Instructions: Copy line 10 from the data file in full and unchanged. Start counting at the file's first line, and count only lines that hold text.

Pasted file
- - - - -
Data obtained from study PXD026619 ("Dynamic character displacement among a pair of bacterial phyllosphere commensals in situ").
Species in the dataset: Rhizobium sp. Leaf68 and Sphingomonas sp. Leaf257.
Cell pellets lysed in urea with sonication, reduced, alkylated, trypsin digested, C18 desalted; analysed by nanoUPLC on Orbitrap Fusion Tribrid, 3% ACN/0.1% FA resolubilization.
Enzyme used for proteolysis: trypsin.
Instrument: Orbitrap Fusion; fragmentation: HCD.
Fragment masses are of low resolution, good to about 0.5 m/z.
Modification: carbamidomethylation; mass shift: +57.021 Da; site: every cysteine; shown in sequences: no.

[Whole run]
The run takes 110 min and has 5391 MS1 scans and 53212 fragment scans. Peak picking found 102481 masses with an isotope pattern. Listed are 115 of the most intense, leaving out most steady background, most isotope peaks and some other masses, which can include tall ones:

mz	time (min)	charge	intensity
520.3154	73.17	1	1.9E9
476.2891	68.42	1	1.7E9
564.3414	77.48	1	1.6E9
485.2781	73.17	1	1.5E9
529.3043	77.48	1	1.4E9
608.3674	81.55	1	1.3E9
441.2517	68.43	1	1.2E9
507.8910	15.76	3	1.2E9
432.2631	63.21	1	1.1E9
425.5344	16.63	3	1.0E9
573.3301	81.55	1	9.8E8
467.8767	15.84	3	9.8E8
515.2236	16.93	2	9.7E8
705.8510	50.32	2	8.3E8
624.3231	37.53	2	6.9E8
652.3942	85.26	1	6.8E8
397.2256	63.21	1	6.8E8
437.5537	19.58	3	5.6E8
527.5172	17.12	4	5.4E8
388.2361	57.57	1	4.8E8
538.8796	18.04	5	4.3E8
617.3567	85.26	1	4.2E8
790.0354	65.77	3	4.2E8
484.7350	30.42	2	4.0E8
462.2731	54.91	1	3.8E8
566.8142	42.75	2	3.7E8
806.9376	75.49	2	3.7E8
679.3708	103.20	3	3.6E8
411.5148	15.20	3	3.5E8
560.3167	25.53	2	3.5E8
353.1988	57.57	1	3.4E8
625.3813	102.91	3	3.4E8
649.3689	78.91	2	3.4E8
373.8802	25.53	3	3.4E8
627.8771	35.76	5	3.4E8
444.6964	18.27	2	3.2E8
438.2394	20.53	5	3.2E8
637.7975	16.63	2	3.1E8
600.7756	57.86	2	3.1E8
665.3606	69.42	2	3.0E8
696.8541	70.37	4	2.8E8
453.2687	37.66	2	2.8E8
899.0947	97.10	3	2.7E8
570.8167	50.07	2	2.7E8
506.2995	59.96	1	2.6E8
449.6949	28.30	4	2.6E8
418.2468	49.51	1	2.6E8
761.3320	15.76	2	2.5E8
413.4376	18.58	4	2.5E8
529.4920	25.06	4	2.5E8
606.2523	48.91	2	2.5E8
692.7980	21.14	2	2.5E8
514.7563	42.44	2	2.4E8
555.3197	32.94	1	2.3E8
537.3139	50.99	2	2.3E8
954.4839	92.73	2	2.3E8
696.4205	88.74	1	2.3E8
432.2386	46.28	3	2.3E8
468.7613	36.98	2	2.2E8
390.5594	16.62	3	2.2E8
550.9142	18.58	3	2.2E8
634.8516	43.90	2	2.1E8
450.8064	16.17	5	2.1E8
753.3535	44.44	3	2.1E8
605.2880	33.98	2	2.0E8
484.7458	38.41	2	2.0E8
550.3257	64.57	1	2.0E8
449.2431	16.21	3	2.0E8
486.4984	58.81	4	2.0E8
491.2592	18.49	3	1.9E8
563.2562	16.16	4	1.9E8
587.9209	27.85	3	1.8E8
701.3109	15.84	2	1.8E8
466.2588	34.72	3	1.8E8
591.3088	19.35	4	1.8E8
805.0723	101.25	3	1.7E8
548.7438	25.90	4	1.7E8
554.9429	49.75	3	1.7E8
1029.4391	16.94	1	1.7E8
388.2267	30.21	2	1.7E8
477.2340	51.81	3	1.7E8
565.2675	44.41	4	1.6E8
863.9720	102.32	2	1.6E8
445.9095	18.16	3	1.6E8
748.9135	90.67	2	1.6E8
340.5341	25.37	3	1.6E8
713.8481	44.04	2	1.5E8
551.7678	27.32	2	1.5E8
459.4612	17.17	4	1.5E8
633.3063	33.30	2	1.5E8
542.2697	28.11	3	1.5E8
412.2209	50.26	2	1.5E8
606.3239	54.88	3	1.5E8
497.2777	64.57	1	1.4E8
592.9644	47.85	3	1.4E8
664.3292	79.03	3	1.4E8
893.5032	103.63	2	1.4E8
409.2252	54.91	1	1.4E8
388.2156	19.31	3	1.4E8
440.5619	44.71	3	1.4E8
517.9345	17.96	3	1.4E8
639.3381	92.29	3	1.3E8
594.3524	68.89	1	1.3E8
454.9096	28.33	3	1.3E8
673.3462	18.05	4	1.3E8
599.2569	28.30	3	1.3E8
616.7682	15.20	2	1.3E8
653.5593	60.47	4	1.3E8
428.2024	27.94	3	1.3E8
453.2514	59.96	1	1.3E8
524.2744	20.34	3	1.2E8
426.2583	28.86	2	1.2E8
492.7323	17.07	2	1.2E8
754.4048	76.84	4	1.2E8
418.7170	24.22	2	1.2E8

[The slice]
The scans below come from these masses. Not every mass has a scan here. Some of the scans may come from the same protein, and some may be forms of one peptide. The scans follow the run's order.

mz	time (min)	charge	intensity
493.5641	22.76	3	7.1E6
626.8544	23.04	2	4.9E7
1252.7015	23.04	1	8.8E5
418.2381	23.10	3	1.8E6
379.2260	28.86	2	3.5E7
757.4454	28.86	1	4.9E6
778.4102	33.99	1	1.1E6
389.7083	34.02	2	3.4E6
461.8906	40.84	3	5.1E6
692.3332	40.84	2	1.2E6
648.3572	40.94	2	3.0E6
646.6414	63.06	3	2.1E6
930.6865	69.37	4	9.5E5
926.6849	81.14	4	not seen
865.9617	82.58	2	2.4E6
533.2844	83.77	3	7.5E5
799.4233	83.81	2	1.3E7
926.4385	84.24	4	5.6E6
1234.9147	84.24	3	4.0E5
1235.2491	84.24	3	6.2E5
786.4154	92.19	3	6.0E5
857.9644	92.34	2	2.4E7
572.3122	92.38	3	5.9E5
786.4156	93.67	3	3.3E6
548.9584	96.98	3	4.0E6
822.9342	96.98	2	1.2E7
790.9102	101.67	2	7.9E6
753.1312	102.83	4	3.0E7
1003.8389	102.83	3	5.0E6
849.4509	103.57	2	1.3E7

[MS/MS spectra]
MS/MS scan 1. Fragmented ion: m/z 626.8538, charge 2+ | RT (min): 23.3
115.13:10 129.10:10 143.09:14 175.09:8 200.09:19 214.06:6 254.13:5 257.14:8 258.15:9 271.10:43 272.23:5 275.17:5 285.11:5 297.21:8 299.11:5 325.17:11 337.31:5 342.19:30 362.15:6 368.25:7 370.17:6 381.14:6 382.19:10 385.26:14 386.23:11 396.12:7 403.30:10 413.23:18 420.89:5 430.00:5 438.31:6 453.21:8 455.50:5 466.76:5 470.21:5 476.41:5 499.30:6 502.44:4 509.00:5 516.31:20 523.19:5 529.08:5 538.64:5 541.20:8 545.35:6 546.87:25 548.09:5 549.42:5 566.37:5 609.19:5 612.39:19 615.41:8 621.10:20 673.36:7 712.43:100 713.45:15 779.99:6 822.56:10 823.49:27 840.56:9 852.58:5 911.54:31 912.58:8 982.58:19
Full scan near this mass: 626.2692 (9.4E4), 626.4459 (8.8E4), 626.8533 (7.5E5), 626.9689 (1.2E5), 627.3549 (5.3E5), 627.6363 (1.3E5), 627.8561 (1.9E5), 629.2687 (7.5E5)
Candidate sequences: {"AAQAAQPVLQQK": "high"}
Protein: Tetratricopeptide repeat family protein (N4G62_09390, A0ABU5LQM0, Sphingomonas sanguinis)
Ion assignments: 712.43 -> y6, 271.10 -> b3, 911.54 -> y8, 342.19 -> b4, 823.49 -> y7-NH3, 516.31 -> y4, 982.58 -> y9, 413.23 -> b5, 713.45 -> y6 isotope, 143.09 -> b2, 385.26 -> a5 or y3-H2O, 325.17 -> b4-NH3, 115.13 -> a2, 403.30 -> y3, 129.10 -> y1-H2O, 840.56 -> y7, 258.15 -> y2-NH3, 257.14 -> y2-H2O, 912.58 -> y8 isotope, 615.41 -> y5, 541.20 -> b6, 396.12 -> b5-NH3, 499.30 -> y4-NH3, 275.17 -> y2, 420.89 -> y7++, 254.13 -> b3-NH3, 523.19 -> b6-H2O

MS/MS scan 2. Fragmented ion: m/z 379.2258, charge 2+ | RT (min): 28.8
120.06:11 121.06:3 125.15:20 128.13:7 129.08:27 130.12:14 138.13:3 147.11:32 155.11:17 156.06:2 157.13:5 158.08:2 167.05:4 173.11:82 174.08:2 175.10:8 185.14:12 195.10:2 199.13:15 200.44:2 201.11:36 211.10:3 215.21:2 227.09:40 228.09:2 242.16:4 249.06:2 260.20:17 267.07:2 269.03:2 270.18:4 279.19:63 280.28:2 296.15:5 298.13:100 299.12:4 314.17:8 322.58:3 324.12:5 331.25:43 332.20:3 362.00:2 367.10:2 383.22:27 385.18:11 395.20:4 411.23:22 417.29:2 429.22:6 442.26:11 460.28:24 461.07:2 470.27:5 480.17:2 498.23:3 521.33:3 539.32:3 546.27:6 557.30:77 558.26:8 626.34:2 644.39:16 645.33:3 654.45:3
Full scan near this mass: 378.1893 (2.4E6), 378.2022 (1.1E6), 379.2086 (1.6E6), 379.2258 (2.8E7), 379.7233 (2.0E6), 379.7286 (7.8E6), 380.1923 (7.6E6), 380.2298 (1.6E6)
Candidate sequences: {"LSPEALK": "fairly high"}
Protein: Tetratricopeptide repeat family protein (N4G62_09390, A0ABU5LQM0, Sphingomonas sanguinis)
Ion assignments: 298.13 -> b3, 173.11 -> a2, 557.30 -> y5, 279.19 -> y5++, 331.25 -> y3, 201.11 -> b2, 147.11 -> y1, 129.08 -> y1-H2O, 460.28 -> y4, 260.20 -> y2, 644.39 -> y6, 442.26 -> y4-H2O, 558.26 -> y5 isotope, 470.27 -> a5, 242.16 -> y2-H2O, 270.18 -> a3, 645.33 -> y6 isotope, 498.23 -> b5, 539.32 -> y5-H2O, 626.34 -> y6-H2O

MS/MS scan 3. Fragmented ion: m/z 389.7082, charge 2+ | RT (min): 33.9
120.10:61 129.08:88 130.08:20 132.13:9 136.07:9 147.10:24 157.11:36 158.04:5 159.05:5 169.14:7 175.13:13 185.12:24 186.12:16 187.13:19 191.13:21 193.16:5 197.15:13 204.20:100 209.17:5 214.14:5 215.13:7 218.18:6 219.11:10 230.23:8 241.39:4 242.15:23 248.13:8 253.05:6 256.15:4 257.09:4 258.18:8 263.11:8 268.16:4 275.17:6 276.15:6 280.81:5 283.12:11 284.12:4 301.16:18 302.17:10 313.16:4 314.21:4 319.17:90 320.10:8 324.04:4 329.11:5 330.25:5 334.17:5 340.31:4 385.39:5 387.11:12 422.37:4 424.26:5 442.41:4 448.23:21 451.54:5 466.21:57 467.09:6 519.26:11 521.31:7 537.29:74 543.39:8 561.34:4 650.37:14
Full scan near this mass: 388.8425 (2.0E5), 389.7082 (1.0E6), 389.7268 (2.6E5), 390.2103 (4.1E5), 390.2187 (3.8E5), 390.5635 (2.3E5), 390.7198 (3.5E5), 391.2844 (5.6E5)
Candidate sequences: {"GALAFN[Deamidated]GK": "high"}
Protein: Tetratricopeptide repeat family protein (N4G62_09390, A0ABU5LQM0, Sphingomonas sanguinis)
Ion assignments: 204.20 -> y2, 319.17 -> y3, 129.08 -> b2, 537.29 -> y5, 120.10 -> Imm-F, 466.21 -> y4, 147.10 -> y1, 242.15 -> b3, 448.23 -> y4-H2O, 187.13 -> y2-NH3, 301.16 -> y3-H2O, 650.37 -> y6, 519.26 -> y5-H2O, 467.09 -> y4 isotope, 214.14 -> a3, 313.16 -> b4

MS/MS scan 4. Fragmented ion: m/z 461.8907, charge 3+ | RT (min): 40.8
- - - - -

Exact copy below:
mz	time (min)	charge	intensity